• The fetishization, scrutiny, and exploitation of people of color—particularly through theories of genetic inequality—are indicted here to horrifying, and often hilarious, effect.

  • Loved the first half, which plays like a less overtly funny version of a first-rate Key & Peele sketch, extended for maximum discomfort; Kaluuya, who was so quietly impressive in Sicario, turns in one of the most expressively reactive performances I can recall, projecting Chris' true emotions—half-pained, half-amused at self-serving proclamations of allyship; dumbfounded by casual overt racism—through a credible scrim of politeness... The big twist, however, kinda defangs the movie.

  • It's a good movie, smart, entertaining, funny, and thankfully capable of retaining some buoyancy. It will be interesting to watch how Peele develops as a filmmaker. I hope he sticks with the termitish qualities on display here.

  • Chris picks up something amiss from the get-go—no sly slippage between the familiar and the bizarre here—and any relatively with-it audience member should be able to stay a few steps ahead of him. Peele is no Polanski, and that’s fine, but I don’t think he’s wholly himself as a filmmaker, either; none of which makes Get Out a failure, per se. It plays and it creates an effective admixture of comedy and intrigue, and it takes dead aim at the zeitgeist in a way that’s sure to garner attention.

  • A humor-laced foray into horror that wields the tools of the genre to expose racism lurking at the edges of polite, everyday interactions... For a comedian best known for his loveable portrayals of President Obama, Get Out is a startling departure, one whose candid reckoning with our decidedly not postracial moment feels right on time.

  • In “Get Out,” an exhilaratingly smart and scary freakout about a black man in a white nightmare, the laughs come easily and then go in for the kill. Peele knows how to make shadowy streets into menacing ones... His greatest stroke in “Get Out,” though, is to have hitched these genre elements to an evil that isn’t obscured by a hockey mask, but instead throws open its arms with a warm smile while enthusiastically (and strangely) expressing its love for President Obama.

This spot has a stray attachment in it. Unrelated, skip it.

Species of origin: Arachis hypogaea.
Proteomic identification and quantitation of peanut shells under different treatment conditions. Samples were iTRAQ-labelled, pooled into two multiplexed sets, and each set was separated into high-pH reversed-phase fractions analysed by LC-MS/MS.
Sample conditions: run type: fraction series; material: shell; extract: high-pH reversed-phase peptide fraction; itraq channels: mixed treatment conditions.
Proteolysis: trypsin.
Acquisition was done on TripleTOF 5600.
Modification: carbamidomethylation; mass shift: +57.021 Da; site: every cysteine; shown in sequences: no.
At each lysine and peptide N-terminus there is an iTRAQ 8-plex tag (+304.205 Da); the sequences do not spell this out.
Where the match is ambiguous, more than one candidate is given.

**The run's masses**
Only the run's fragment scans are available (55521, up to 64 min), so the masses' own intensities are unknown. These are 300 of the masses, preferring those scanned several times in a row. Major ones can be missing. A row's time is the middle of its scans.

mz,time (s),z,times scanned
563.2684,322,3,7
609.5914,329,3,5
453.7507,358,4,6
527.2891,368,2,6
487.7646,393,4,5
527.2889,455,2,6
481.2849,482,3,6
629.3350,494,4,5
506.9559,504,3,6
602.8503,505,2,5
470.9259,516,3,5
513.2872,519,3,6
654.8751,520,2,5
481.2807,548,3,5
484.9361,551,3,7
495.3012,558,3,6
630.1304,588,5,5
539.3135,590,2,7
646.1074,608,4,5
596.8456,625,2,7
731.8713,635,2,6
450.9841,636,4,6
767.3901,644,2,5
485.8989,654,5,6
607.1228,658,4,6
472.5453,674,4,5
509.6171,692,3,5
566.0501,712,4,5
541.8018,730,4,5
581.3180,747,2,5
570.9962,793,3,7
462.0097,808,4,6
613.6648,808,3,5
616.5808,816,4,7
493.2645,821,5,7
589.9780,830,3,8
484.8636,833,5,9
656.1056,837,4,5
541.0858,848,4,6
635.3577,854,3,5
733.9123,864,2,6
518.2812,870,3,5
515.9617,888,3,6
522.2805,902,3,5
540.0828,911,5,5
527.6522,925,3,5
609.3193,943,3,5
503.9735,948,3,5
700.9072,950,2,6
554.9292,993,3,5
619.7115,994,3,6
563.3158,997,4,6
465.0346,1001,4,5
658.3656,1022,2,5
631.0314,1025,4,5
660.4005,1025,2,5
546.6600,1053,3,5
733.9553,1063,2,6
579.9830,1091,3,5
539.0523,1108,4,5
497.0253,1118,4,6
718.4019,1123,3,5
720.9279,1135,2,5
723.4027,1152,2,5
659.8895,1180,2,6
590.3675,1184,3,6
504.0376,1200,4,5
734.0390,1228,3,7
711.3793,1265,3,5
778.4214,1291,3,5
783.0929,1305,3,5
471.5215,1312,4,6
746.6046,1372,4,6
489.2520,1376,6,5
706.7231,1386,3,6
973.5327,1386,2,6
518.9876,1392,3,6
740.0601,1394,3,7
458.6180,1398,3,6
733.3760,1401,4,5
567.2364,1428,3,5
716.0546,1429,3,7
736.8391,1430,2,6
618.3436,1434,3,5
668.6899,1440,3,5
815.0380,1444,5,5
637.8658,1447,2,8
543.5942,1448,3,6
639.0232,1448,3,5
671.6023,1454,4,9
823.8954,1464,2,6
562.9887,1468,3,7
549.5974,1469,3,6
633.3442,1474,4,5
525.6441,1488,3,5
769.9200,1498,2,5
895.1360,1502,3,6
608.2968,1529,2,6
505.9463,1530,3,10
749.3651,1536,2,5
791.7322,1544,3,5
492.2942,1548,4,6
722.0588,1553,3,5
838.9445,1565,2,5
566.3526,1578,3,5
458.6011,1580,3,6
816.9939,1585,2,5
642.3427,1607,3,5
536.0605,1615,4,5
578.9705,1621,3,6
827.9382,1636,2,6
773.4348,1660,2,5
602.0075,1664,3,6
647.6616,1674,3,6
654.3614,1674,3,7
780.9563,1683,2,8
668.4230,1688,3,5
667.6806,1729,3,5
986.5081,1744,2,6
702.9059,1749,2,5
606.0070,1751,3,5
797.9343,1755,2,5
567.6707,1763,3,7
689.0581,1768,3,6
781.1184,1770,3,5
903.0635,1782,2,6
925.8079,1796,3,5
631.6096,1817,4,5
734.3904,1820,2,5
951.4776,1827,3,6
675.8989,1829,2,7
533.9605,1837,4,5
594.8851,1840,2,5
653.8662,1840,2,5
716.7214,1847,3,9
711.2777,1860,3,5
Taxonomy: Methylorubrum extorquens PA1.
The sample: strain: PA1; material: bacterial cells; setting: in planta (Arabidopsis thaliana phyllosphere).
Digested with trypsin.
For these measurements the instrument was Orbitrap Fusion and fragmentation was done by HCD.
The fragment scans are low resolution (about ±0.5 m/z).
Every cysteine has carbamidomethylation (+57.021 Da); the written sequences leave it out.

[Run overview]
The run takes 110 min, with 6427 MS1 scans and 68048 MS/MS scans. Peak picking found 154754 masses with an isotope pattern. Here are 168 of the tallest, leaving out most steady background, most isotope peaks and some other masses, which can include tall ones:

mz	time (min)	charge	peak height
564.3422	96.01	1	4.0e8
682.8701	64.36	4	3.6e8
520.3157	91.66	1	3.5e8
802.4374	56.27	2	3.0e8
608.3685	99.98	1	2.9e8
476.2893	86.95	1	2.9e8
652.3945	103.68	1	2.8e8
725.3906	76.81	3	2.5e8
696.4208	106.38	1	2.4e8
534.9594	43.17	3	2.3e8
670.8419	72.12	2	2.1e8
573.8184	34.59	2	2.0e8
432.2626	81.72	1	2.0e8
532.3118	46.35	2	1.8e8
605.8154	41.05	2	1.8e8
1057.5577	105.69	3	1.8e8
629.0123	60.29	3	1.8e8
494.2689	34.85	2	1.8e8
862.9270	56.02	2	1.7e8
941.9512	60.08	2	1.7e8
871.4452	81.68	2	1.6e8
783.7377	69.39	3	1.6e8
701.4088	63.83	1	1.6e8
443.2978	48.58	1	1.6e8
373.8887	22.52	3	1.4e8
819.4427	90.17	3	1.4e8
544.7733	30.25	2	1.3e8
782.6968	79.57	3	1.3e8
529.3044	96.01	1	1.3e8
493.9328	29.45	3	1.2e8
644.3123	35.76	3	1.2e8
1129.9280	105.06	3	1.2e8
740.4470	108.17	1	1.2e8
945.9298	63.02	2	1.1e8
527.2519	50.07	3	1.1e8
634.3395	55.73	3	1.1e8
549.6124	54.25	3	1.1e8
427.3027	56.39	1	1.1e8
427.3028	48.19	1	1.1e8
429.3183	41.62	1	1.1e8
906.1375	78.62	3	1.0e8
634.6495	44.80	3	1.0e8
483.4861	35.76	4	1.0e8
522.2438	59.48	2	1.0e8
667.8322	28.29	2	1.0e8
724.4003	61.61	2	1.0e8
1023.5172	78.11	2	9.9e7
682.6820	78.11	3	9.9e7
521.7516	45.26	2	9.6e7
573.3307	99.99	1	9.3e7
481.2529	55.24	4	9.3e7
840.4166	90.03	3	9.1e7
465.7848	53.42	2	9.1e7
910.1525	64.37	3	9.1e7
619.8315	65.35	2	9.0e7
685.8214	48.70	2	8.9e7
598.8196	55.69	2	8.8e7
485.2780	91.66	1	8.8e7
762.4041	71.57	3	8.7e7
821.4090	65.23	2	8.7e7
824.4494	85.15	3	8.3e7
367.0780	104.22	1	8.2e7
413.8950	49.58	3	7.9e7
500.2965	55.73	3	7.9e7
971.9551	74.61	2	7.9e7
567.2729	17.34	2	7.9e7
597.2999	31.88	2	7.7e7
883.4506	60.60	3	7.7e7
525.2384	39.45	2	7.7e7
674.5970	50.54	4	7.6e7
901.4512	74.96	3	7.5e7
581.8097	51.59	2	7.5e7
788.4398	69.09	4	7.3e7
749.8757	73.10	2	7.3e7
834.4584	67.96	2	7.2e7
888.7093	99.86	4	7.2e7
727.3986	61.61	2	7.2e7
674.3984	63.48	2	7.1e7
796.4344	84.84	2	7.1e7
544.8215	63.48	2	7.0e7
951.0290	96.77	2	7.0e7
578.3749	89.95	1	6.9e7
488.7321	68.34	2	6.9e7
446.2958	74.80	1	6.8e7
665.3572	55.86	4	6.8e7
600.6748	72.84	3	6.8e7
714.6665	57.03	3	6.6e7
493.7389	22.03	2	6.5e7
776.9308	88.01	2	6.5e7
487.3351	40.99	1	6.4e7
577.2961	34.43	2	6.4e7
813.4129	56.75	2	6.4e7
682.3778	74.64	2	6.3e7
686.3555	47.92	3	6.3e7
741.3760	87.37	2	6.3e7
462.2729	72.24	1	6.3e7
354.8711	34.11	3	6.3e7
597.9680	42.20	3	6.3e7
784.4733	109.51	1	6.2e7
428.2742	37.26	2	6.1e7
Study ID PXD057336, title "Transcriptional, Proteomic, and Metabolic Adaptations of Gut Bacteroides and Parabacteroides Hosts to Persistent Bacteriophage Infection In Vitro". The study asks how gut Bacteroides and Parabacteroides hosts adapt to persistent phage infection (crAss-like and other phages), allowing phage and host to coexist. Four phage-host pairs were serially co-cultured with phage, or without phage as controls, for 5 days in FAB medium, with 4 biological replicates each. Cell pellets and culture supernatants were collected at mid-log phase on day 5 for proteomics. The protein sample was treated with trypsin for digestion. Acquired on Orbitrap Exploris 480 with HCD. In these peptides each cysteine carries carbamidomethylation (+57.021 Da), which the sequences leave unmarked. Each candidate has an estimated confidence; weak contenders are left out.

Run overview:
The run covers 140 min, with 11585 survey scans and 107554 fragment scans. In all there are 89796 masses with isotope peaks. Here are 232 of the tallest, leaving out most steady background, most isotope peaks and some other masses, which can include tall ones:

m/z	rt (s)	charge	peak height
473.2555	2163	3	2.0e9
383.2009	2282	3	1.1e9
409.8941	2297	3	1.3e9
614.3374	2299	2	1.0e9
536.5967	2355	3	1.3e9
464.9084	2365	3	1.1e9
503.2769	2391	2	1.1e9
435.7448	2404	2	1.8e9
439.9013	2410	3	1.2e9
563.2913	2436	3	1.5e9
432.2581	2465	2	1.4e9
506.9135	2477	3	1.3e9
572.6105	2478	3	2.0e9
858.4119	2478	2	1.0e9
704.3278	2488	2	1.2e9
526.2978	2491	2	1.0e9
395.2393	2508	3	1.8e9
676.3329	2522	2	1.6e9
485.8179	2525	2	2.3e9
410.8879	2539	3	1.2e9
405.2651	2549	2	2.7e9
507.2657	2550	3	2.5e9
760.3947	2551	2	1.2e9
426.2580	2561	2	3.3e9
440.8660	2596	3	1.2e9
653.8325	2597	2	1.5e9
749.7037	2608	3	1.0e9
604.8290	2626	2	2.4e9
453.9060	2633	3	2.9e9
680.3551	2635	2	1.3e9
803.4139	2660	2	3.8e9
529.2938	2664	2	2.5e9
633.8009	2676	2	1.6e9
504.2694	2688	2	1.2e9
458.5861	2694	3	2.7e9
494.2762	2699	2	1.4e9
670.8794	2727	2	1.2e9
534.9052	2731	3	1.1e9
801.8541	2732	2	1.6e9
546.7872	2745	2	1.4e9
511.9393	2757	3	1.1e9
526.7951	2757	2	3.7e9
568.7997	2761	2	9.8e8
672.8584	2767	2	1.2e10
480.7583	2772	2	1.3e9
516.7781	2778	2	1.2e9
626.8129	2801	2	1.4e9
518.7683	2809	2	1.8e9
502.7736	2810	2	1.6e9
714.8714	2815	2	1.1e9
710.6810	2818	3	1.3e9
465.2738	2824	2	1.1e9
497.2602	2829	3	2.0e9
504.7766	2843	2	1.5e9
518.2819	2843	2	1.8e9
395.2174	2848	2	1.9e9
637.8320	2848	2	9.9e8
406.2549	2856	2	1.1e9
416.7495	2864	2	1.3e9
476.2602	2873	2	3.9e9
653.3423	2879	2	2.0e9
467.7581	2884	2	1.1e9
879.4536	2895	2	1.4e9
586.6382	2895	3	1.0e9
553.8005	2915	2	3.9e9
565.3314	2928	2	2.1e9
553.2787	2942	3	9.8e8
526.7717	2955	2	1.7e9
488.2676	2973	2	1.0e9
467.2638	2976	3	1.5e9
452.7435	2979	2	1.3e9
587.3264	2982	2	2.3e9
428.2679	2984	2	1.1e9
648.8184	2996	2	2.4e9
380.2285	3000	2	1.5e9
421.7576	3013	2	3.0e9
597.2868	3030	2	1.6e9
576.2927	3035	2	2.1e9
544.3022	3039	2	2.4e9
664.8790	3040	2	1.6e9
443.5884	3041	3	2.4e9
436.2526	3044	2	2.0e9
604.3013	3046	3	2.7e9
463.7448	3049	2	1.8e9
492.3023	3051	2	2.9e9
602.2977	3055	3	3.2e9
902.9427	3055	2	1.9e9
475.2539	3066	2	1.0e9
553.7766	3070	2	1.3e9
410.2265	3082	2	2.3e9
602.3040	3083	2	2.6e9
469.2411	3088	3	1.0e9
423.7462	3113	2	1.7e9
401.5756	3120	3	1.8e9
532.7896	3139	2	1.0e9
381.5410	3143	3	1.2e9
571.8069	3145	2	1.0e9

• Throughout, Peele incisively probes the connection between the racism of the “liberal elite” and good old-fashioned white supremacy... The whole thing plays out like an episode of Black Mirror as written by Paul Mooney, with Peele looking extraordinarily confident behind the camera, demonstrating a sketch comedian's knack for economy and escalation, while developing a tightly coiled tension that still leaves room for plenty of exasperated laughs.

  • Maybe it’s telling that the scariest moment in Get Out isn’t any of the freaky psychological shit the Armitages wind up throwing Chris’s way, but instead something much more mundane: the police. The moment comes late in the movie, and it’s as startling a reminder of racial reality as the ending of Night of the Living Dead, when a black hero survives a night of zombies only to get mistaken for the predator and killed by the police. What’s most outlandish in horror is, above all, the real.

  • Key & Peele fans shouldn't be surprised to discover that this shocker is artfully made and highly referential; Key & Peele has always shown more stylistic polish and cinematic know-how than the average comedy sketch show.

  • Watching the film, I consider how simple and brilliant the premise is: it is basically all about the terror a black man faces in meeting his white girlfriend’s inlaws. Genre films have always represented real life horror through the fantastic. How could such a fertile, no-brainer premise has never been attempted before?